New research done in the Arizona State University Department of Psychology suggests that affective polarization in the United States is not as simple as it is often portrayed. While the American political world is shown as being increasingly divisive, such that people tend to like their own political party while loathing the other, this may not paint a complete picture.
Graduate student researcher Adi Wiezel recently published a study in American Politics Research that aimed to unpack the complex puzzle of people’s partisan feelings. Wiezel, a social psychology doctoral candidate with a master’s degree in political science, partnered with fellow PhD candidate John Wagner, a political scientist from the University of New Mexico, to investigate people’s partisan feelings and their relationship to political trust.
“When we talk about political polarization in the affective sense, a lot of what we talk about tends to be this animus or dislike that we have toward the opposite party. So if you're a Democrat, it's how much you'd dislike Republicans and vice versa. Additionally, it is how positive you feel about your own party,” Wiezel said.
Wiezel and Wagner were interested in further understanding the statistical breakdown of the American population in terms of their attitudes toward the different parties. They took data from self-reported Democrats and Republicans who participated in the American National Election Studies in 2016 and 2020, and separated groups based on how they felt toward their own political party, and the opposing political party.
“A traditional theory of affective polarization focuses on party affect — or how warm you feel toward your own party and how negative you may feel about the opposite party. These things are thought to operate in conjunction, suggesting you should be high in both ‘out-party’ animus and high in ‘in-party’ affinity,” Wiezel said. “We started by categorizing people into four quadrants of positive and negative feelings towards their own party and the opposite party.”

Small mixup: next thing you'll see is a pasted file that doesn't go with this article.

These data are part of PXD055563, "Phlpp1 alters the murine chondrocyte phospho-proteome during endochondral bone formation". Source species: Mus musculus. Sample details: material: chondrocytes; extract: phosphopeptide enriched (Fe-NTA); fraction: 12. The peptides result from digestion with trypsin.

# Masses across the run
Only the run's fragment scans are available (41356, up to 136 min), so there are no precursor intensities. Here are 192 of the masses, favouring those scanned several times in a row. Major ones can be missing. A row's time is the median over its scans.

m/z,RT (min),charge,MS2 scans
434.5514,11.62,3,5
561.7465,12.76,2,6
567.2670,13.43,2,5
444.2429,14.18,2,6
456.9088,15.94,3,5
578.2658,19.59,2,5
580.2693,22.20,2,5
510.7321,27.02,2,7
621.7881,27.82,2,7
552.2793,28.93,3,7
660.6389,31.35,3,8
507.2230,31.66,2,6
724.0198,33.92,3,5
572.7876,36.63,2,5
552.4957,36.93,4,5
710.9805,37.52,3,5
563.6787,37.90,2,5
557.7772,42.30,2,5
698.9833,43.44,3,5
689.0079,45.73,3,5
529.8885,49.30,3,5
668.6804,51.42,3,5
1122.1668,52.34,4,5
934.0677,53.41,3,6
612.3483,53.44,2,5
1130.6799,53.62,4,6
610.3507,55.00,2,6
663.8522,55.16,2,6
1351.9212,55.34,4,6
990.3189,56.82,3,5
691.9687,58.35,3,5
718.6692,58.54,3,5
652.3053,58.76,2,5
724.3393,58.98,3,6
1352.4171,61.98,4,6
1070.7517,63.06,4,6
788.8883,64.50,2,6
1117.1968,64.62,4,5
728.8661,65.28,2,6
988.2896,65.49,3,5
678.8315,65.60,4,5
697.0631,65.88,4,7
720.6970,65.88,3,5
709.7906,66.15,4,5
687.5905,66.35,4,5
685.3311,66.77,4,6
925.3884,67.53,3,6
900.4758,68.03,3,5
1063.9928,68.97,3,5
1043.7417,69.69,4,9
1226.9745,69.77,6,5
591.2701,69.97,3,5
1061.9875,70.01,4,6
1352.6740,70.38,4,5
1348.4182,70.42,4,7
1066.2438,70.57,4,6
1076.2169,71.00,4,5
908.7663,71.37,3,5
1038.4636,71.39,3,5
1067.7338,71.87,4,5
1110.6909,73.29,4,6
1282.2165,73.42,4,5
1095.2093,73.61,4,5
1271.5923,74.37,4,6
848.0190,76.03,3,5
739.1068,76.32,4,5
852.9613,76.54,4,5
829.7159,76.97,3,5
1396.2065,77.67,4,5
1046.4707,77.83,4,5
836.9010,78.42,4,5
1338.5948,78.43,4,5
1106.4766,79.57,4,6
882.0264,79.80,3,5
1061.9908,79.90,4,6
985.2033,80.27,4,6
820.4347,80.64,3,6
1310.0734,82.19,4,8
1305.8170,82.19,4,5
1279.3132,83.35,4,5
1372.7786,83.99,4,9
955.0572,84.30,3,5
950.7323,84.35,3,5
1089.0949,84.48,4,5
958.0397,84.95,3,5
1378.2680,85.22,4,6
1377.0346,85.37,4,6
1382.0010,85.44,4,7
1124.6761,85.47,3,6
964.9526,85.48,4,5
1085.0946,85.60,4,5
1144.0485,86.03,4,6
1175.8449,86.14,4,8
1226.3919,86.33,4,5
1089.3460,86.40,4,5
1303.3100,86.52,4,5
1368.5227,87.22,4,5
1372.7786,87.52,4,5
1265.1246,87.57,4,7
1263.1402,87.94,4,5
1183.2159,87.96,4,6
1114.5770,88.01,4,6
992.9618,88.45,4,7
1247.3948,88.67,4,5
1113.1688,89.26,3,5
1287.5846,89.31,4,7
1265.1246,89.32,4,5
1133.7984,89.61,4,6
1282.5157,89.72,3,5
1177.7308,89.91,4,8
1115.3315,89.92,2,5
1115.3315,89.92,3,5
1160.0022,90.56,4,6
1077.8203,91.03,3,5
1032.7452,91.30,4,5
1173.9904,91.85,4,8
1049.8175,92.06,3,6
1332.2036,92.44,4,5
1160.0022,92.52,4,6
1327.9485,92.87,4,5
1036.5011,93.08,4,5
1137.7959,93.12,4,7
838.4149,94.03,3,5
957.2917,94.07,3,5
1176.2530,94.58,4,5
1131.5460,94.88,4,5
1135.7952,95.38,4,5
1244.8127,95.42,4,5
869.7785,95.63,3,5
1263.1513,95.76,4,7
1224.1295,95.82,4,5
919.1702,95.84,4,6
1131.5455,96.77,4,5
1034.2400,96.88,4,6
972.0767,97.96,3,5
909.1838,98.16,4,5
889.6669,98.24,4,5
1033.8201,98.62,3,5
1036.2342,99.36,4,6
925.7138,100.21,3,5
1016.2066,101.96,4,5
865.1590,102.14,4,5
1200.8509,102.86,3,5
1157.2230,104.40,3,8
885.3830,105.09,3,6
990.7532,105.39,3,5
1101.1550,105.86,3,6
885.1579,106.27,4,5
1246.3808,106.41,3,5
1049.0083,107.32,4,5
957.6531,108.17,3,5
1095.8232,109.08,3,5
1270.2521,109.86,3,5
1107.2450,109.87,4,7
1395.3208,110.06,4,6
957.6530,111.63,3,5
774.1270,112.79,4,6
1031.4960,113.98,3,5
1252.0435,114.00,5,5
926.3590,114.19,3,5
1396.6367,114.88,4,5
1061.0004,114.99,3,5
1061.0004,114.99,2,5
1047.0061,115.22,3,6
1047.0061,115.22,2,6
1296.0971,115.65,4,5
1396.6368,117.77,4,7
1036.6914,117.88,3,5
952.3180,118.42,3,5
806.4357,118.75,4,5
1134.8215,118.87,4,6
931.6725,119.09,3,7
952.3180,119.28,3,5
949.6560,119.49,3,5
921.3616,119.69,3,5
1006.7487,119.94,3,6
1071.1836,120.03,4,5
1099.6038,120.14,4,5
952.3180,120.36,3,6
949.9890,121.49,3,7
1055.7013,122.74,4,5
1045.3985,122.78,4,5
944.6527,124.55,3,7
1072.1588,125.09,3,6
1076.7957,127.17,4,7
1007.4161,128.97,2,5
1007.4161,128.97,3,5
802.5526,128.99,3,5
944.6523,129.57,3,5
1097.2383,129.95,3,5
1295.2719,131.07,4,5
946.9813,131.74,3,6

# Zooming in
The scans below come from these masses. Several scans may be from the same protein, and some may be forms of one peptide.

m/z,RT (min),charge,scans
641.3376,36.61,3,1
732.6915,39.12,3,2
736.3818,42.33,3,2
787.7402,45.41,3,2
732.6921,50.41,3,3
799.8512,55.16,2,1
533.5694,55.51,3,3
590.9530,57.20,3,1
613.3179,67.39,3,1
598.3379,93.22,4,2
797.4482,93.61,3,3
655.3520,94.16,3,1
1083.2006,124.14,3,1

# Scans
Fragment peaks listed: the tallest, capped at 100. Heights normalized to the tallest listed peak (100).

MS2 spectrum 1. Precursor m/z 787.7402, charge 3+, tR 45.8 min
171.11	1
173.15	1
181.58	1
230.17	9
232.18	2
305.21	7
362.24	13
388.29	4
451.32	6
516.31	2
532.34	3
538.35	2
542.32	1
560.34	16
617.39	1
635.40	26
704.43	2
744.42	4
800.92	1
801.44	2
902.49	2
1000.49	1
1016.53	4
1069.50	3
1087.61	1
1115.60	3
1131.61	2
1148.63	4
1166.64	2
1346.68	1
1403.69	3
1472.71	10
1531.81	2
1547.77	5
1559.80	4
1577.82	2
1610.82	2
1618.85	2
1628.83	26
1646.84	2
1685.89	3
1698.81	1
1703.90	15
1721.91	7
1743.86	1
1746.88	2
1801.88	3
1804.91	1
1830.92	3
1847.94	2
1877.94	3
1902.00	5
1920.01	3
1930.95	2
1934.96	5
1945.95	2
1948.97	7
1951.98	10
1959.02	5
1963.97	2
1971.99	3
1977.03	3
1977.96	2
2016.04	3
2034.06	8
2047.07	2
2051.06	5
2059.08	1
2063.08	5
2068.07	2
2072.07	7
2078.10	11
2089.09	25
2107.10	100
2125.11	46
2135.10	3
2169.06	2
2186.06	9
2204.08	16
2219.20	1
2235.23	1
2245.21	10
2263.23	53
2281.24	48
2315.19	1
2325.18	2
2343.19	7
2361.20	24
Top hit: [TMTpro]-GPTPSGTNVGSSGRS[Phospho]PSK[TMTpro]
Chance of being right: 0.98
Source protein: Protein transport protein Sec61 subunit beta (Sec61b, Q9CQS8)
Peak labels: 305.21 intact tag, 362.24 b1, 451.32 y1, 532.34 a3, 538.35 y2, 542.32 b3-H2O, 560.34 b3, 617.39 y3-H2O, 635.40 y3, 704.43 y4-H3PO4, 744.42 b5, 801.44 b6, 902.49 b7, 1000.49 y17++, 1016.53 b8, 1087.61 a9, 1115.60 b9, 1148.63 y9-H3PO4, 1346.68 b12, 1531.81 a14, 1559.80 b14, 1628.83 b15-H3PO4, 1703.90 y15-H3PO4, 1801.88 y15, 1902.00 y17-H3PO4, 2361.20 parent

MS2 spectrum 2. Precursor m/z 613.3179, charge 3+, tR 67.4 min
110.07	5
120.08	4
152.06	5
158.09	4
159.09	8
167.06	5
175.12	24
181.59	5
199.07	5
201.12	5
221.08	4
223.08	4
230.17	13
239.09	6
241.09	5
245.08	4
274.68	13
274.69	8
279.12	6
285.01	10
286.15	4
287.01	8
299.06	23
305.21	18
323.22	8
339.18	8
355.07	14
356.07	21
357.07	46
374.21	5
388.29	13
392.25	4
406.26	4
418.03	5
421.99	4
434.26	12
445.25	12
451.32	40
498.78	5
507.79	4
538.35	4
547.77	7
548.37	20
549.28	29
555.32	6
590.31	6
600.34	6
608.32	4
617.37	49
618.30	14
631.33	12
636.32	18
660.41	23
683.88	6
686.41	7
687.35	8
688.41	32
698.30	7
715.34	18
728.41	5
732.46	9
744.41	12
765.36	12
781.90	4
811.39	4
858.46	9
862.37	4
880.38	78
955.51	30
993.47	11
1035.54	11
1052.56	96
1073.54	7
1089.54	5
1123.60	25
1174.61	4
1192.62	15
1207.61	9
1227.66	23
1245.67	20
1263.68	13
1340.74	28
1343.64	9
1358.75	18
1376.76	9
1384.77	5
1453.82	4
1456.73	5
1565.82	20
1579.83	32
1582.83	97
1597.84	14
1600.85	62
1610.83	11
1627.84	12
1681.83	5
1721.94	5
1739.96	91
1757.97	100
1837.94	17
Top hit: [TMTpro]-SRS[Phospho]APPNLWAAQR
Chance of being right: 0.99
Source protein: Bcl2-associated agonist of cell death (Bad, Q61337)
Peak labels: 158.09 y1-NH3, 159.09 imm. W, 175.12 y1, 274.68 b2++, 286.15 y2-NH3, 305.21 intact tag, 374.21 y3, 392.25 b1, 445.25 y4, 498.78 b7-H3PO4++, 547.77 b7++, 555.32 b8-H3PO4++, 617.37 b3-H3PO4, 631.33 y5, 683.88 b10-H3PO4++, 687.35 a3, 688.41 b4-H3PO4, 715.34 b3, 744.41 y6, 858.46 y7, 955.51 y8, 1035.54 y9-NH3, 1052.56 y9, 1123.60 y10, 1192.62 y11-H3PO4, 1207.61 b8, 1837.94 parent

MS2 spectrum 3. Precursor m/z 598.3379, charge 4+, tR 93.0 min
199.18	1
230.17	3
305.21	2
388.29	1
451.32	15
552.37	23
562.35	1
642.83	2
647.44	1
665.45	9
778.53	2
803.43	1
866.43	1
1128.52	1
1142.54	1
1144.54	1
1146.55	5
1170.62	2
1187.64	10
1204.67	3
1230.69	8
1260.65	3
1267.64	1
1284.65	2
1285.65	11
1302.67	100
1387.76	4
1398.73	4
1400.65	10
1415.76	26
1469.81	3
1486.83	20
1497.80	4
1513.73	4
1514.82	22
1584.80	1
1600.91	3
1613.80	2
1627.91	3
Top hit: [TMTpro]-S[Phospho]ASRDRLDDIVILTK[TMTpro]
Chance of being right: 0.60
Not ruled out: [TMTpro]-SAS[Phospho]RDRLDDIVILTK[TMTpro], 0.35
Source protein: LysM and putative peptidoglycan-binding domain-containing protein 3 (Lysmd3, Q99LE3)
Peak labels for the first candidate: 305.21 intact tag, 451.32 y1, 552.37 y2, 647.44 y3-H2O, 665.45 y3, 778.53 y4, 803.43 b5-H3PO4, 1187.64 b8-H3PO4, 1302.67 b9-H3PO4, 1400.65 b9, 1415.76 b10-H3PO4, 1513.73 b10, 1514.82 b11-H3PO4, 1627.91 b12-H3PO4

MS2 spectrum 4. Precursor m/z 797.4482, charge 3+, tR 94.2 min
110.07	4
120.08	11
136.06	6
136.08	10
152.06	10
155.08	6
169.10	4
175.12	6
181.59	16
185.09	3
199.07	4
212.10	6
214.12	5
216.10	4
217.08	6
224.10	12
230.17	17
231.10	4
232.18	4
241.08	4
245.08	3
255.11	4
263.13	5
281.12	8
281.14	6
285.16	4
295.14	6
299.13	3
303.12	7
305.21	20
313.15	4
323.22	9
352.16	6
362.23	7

Unsurprisingly, a large majority of participants indicated liking their own party and disliking the opposite party; however, Wagner and Wiezel also found a large group that disliked both parties, and a small minority that indicated liking both parties. This did not vary by political party; these types of partisan feelings existed among both Democrats and Republicans alike.
The researchers then analyzed respondents’ level of “political trust,” or how much trust they had in the American government. They found that people with positive feelings toward both their own and the opposite political party (“double-likers”) reported higher levels of political trust, and those with negative feelings toward both the opposite and their own political party (“double-dislikers”) reported lower levels of political trust.
Additionally, Wagner and Wiezel looked at how these partisan attitude groups changed over recent time, between 2016 and 2020. The number of classically polarized partisans, or people who liked their own party and disliked the opposition, increased in number over time. However, people who liked both parties increased in their level of trust over time, as well.
“I think these findings are important because if we see an increase in animus between people, it really helps us to understand what kinds of feelings that negativity is paired with. Is it always paired with me liking my own party? Is it not? Do those people behave differently and trust governmental institutions differently? Because that might also impact whether they're more likely to follow laws and whether they're likely to turn out to vote,” said Wiezel.
“Having this more nuanced understanding of people's affective relationships can potentially help bridge some of these gaps down the line”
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